SJF: The walk-in room was like a zoo or a science museum—all those animals wouldn’t be assembled there at the same time. With our actions, we’ve condensed them all together.
EJF: What about those little stick structures in that display; would you see something like that in a science museum?
SJF: No…the stick structures there were like the army men in the other parts: a manifestation of humanness…humans invading nature little by little. Humans are invasive to nature and armies invade.
EJF: Any other real-world connections?
SJF: Well, with all the animals, it’s like we’re invading them, their world, nature. The two holes with the raccoon and the skunk: They’re trying to hide from you—evading humanity.
EJF: But were those animals shown in their world?
SJF: Not really—they were surrounded by the box-like structure—not in their natural setting.
EJF: So—why do you think the artist put plastic army men in the piece instead of some other kind of toy?
SJF: When children go in, they don’t harm anything—they don’t harm the animals. The army men represent humans going into nature, but they’re less dominant…the animals are bigger. In the end, they [the army men/humans] don’t mean too much—they don’t threaten the animals.
EJF: When you were younger, you used to like to take your toys outside to play in the dirt—do you remember why?
SJF: The outdoors is like a “backdrop” or environment. It’s just more interesting than indoors, than man-made things. There’s more to the outdoors—it’s more complex.
EJF: I think the piece creates a world of its own. How is this world real and how is it artificial?
SJF: It’s real because it’s like the outdoors—like the forest. But…when you bring something in from the outside and put it there [he refers to a piece of pinecone in the café table centerpiece] it’s dominated by the manmade-ness of it all.
EJF: And what about the tunnels? What purpose do they serve in this world?
SJF: The tunnel parts don’t take up the whole box. There’s a lot more box than tunnel. It’s like nature going through the world that surrounds it. We go “in there” sometimes, but, the army men and stuff we leave behind…our presence…nature still remains.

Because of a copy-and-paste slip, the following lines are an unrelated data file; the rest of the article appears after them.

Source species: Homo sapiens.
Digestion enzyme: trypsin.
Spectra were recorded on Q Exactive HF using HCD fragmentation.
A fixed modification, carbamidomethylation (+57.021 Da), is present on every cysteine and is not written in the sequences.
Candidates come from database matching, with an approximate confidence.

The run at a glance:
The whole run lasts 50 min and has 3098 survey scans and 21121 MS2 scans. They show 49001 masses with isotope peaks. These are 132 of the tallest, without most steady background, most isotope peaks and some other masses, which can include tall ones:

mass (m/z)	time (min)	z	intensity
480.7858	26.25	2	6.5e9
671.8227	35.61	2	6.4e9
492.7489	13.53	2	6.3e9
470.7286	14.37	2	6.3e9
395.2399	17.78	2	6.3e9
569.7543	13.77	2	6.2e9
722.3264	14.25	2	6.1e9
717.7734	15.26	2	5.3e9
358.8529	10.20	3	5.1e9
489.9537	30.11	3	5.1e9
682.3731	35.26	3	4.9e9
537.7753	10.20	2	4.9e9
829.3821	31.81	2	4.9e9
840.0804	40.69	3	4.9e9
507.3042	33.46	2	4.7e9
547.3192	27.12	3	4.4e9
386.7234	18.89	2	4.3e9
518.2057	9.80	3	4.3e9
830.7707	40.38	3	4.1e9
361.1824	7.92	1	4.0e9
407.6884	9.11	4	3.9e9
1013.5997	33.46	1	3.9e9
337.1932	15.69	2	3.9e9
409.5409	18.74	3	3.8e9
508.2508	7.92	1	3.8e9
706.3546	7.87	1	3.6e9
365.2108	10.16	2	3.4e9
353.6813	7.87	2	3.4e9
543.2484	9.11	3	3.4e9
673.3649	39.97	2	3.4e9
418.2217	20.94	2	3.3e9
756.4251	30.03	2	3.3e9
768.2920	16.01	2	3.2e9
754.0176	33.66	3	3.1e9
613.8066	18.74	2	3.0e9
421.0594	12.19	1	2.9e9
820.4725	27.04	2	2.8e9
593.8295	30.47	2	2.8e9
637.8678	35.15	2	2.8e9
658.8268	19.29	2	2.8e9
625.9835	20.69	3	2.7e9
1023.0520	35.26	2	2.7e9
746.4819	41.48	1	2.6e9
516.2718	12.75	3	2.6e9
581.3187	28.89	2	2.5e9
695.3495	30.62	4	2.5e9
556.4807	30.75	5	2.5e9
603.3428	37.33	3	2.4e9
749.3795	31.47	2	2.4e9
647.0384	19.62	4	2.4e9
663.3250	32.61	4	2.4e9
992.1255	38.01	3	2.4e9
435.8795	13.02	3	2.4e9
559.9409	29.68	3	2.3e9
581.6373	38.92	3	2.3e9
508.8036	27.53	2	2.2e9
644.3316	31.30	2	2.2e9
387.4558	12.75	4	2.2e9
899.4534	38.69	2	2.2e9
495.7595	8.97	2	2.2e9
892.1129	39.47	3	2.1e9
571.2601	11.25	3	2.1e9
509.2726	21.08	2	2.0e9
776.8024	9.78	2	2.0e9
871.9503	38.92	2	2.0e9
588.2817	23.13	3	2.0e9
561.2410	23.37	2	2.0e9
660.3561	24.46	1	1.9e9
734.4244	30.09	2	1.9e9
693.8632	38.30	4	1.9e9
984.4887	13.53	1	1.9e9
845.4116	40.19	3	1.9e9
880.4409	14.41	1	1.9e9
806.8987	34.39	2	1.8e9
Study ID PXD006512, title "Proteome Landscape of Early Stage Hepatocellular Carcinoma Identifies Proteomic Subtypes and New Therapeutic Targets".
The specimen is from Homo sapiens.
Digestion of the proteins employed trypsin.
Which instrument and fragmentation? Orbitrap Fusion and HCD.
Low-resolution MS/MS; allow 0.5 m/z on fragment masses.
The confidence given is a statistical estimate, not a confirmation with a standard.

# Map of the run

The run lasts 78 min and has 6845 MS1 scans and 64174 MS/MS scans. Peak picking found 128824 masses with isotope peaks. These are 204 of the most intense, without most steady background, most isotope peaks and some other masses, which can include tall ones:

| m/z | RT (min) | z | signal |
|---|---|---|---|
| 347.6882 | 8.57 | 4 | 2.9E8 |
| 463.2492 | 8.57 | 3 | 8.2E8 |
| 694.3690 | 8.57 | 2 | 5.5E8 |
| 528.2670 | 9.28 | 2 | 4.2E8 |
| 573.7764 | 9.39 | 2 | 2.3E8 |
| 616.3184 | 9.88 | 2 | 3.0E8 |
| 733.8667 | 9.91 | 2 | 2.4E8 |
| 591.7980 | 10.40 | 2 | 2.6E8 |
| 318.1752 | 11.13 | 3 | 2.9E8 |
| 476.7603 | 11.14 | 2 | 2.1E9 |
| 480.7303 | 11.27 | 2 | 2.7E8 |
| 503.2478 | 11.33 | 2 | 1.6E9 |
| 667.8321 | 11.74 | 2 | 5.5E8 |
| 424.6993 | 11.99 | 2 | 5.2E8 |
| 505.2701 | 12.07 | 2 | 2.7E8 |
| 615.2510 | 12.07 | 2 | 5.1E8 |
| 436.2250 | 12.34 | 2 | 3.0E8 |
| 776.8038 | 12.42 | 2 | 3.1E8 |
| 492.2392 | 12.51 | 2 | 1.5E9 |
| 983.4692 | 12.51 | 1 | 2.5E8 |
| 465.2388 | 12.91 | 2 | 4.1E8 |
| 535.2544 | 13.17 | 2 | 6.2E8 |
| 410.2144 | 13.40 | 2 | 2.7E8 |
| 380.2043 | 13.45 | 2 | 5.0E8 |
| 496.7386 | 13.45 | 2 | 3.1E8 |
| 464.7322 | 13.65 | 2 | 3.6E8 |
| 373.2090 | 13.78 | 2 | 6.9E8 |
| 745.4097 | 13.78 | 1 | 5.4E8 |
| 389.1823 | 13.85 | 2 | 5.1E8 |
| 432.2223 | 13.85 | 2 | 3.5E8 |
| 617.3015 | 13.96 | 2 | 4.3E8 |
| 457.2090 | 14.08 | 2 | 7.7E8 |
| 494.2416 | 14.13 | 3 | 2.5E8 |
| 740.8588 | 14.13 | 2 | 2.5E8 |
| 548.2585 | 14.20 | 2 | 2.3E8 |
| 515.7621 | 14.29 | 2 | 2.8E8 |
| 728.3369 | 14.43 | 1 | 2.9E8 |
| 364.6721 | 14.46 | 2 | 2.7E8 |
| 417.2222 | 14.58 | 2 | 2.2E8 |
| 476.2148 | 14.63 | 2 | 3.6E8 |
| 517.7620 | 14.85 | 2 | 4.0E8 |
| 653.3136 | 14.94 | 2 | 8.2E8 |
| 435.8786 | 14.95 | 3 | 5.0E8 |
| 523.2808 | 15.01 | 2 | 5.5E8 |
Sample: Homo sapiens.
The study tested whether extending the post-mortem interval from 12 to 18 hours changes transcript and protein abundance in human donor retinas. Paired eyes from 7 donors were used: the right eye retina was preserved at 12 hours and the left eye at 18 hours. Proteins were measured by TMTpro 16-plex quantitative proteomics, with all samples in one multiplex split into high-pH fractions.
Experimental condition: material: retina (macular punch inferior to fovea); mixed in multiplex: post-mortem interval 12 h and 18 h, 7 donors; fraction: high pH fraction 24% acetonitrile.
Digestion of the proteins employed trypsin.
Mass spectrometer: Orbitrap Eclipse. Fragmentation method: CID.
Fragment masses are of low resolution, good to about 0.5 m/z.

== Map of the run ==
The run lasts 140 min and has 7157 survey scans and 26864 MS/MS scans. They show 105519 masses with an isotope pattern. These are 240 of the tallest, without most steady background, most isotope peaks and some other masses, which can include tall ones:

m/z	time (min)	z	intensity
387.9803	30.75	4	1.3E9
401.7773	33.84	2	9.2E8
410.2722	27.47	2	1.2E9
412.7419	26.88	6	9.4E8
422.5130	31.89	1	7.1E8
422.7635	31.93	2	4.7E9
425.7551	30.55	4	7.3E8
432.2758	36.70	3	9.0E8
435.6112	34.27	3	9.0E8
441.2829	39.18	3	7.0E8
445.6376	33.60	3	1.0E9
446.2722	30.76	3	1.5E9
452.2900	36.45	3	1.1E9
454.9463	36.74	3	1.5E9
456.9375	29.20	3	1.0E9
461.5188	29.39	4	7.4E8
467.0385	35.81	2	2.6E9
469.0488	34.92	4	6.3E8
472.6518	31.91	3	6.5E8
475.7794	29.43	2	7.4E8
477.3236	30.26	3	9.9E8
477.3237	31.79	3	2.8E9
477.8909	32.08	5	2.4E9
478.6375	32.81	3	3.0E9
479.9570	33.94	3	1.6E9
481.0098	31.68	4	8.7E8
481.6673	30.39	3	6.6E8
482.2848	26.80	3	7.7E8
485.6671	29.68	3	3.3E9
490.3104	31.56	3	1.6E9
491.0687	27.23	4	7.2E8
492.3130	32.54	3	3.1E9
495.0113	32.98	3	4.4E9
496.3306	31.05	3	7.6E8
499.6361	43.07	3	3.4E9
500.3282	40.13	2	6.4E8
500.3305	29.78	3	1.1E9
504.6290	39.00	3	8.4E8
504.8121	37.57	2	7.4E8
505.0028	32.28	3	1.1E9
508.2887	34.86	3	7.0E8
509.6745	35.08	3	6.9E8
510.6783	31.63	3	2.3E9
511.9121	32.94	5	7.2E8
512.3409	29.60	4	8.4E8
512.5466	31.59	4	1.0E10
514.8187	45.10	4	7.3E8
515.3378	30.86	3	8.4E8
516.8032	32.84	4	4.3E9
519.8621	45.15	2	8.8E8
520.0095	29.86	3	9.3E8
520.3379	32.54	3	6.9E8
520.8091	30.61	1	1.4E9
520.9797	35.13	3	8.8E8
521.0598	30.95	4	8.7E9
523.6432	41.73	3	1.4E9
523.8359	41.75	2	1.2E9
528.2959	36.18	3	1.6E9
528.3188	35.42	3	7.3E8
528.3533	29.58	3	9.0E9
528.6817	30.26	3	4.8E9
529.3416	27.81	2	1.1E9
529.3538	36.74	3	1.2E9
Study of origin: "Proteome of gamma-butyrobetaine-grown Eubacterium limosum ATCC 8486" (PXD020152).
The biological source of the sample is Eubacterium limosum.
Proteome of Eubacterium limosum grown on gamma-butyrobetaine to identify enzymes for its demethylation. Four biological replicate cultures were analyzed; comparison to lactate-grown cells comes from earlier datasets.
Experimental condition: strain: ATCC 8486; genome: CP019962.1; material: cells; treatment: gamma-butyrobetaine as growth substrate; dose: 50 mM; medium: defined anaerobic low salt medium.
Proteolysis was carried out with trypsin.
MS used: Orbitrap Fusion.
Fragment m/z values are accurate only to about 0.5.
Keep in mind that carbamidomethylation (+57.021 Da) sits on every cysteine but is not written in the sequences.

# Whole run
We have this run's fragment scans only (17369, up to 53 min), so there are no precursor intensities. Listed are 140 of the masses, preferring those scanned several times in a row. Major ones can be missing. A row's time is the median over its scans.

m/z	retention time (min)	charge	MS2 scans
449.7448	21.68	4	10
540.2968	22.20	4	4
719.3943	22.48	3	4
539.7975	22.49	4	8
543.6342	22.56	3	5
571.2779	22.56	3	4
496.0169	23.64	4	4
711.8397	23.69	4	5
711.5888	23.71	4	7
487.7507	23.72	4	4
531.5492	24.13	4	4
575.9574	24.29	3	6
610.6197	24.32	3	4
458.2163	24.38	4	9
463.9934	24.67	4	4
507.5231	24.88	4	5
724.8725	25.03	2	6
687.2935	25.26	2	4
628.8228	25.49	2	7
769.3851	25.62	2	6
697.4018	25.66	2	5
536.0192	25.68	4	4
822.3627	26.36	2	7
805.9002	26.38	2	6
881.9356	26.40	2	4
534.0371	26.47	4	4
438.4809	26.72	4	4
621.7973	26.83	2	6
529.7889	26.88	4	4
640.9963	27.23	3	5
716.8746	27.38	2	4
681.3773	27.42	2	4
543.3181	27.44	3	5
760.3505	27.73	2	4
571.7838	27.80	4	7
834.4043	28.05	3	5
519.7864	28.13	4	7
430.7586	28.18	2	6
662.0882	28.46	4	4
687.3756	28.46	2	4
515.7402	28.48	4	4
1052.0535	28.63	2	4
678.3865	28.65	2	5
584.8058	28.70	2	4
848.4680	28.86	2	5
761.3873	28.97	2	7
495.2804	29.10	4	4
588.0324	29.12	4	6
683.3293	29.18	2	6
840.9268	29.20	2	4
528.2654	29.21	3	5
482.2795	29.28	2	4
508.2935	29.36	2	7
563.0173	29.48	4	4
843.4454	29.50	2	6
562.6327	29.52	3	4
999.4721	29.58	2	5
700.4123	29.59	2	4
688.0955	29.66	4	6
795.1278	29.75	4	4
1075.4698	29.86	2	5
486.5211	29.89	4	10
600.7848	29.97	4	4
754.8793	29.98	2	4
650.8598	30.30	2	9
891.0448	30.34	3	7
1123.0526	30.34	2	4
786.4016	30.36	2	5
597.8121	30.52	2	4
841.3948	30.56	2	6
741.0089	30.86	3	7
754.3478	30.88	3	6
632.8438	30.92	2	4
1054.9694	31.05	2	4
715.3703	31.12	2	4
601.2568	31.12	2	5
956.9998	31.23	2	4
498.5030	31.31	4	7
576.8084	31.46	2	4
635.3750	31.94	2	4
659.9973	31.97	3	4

EJF: How does the installation get you to think about the museum world?
SJF: It’s like a museum because it’s showing what something is, but not always accurately. It also shows how we’ve changed things from how they’re supposed to be. It encloses and allows us to see what things are like.
EJF: But why not just go see these things in nature, at the source?
SJF: Because that would be like invading! And, besides, they [the animals] wouldn’t stay still!
Pat Farm had inspired a more fruitful conversation on the nature of the museum experience—and our uneasy experience with nature—than I could have imagined. And, although I had also borrowed a headlamp and squeezed into the tunnels like an overgrown kid (a stunt not recommended for the claustrophobic), I don’t think I would have emerged with the same experience as Simon did.
Passing by the installation once more before leaving the building, I happened upon an incidental epilogue: One of the monitors showed a father and two children in one of the chambers—a space at the far end of the installation large enough to stand up in. It was curious to note that the children were playing happily with the army men, but the father, probably unaware that he was on video, was busily texting on a cell phone. I wonder if he was telling a friend to check out Pat Farm, or just doing what comes “naturally” to adults.